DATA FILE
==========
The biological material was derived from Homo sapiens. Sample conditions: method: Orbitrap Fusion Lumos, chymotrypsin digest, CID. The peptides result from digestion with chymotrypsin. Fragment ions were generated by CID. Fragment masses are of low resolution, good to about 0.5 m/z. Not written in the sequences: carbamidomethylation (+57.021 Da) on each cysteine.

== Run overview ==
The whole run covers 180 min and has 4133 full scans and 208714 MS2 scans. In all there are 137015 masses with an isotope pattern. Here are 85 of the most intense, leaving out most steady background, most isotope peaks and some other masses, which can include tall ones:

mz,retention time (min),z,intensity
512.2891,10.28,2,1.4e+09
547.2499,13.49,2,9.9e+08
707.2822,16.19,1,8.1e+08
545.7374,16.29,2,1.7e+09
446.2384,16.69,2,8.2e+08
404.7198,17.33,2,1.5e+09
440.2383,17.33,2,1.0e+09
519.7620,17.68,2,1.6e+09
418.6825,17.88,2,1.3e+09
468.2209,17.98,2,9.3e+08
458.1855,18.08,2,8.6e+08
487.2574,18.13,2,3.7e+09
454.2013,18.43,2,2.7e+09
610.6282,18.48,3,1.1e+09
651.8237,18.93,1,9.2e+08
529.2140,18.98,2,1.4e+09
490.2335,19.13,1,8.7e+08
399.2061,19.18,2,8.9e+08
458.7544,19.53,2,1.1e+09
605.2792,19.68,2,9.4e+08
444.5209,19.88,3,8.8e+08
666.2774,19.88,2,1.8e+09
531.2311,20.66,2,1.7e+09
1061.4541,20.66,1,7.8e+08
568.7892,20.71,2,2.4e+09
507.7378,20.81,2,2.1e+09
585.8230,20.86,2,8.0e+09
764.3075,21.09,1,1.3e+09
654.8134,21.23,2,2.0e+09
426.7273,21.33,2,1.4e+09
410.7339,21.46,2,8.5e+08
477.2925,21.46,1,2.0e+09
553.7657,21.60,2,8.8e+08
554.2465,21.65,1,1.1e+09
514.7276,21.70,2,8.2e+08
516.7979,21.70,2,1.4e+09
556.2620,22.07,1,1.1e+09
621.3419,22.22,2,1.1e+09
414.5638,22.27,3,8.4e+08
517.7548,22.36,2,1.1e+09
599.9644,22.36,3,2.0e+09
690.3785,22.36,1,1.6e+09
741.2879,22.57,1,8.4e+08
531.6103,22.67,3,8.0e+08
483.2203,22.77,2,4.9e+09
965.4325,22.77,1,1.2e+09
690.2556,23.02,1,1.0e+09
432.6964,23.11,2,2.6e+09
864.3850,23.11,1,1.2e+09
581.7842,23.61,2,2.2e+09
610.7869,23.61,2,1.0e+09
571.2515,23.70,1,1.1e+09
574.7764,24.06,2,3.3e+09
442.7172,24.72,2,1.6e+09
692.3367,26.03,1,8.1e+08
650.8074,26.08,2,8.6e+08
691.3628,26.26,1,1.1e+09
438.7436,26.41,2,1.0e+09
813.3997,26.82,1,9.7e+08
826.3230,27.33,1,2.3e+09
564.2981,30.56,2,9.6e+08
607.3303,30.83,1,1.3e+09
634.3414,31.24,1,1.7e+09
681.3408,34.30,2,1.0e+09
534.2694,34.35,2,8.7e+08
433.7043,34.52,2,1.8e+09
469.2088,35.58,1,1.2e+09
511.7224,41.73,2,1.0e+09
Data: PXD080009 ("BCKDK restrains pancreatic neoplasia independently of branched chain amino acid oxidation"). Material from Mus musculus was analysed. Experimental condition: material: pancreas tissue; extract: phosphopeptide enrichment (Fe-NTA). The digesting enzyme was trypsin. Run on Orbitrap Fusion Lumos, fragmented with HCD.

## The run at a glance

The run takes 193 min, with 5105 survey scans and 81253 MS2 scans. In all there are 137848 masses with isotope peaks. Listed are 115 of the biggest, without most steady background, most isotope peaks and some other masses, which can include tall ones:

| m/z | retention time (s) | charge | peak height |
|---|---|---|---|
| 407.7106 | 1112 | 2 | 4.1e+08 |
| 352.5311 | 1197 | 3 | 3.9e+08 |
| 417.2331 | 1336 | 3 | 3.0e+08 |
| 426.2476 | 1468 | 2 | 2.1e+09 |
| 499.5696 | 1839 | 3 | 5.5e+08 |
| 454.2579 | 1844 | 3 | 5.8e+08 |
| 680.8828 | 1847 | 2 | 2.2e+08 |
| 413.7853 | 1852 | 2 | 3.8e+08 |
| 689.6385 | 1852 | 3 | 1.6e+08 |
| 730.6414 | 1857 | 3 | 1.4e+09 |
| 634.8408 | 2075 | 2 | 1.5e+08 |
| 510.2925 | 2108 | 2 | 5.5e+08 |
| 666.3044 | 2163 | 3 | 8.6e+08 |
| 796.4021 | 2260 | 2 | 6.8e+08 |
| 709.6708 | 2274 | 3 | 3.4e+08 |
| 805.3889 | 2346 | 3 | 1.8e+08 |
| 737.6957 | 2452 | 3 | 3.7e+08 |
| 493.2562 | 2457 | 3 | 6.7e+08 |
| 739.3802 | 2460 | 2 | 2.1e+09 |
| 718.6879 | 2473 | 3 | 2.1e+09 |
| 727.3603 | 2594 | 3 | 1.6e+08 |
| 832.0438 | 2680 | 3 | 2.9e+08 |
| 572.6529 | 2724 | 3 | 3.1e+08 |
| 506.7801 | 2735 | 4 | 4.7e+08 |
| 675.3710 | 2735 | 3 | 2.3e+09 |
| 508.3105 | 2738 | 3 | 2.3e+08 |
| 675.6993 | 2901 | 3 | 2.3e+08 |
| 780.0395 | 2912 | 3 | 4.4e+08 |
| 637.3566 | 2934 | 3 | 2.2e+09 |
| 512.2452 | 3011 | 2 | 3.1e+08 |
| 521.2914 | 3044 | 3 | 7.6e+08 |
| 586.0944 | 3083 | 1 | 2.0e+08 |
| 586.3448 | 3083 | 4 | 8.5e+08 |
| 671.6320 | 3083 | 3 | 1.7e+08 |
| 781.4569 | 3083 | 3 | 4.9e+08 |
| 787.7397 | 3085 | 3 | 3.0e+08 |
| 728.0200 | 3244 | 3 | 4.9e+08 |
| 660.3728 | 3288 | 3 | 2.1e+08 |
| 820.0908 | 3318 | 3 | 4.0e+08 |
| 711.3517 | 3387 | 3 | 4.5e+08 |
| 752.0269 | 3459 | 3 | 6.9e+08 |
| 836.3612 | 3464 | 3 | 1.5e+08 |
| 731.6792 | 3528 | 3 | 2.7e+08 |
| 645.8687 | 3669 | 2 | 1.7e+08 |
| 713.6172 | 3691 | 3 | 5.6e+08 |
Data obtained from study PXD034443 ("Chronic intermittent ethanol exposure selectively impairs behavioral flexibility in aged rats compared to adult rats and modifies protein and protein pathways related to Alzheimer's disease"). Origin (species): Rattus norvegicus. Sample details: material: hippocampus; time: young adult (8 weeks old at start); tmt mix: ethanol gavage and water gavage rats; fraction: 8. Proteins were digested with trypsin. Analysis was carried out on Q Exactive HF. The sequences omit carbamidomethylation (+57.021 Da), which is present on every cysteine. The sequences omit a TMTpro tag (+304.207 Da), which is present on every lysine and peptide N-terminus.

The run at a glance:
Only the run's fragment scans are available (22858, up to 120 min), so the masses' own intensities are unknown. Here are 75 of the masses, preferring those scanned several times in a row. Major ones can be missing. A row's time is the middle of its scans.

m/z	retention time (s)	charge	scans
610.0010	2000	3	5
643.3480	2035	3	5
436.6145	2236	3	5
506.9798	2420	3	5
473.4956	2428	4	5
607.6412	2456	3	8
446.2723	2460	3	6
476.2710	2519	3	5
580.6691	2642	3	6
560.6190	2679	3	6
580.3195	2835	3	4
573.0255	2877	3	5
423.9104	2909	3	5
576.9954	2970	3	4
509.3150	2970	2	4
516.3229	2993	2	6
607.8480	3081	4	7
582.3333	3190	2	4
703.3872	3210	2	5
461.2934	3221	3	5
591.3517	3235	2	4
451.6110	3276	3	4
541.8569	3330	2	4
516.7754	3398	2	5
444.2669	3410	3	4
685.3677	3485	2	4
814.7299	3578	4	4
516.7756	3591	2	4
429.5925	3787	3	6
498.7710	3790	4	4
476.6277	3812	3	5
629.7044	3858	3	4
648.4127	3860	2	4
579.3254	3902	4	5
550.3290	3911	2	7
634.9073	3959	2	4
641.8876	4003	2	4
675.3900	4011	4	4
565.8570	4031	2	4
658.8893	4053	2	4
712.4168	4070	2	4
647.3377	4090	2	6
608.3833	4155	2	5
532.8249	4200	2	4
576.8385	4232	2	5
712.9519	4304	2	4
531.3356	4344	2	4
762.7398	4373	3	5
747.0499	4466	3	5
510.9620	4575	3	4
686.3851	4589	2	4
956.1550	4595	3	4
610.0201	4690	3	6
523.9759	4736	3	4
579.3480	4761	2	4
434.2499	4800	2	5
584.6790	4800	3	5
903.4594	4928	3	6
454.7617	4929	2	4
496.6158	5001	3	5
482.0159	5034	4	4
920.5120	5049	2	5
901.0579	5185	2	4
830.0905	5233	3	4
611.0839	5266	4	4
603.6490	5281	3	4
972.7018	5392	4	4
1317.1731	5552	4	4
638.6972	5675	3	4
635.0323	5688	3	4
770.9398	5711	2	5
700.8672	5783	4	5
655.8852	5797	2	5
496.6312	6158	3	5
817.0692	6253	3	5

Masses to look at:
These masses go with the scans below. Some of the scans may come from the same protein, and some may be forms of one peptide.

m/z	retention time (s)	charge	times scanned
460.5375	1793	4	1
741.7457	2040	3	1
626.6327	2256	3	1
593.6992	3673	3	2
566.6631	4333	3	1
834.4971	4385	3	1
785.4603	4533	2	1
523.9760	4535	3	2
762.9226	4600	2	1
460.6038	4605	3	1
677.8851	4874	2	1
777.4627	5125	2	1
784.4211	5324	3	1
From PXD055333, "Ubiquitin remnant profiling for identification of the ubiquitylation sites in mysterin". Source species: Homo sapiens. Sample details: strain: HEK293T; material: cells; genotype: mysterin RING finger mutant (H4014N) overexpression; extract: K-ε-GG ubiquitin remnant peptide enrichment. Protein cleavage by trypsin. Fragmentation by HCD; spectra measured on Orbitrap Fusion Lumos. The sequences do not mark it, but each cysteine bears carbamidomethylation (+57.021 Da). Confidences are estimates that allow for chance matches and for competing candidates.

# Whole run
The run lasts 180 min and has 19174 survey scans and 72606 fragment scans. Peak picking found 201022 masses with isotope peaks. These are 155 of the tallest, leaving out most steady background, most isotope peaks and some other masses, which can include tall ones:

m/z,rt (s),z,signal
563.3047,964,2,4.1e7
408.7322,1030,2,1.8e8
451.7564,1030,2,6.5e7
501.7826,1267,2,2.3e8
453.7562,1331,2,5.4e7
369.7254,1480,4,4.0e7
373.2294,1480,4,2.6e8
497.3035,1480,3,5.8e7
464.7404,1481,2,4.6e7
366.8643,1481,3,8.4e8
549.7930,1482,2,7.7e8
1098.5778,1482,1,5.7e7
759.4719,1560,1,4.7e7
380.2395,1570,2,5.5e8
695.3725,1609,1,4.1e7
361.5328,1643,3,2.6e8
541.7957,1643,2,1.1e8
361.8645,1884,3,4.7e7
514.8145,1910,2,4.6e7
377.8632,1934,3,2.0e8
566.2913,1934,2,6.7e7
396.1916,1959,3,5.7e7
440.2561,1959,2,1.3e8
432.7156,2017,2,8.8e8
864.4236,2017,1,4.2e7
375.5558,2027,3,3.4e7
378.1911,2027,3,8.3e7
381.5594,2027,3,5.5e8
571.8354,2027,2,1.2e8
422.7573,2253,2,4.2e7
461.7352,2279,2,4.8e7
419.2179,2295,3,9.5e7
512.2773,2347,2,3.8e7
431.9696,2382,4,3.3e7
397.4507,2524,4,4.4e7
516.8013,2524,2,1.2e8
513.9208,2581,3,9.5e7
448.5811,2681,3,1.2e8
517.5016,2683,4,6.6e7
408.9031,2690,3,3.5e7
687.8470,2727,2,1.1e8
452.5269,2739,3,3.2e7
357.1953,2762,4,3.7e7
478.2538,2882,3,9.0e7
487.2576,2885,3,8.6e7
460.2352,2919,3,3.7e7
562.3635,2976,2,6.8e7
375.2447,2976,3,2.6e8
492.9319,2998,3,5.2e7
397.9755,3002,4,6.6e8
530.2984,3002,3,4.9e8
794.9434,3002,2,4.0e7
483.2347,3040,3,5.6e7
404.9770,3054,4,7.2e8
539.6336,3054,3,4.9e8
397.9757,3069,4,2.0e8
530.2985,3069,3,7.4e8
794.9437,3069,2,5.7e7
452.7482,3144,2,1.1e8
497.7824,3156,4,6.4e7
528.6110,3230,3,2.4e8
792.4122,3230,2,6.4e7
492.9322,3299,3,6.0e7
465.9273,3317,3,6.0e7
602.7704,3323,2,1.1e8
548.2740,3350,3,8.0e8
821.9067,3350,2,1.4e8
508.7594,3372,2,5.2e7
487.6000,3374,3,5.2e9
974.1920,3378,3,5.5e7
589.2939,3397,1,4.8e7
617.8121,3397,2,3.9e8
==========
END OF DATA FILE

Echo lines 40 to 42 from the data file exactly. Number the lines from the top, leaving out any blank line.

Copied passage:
516.7979,21.70,2,1.4e+09
556.2620,22.07,1,1.1e+09
621.3419,22.22,2,1.1e+09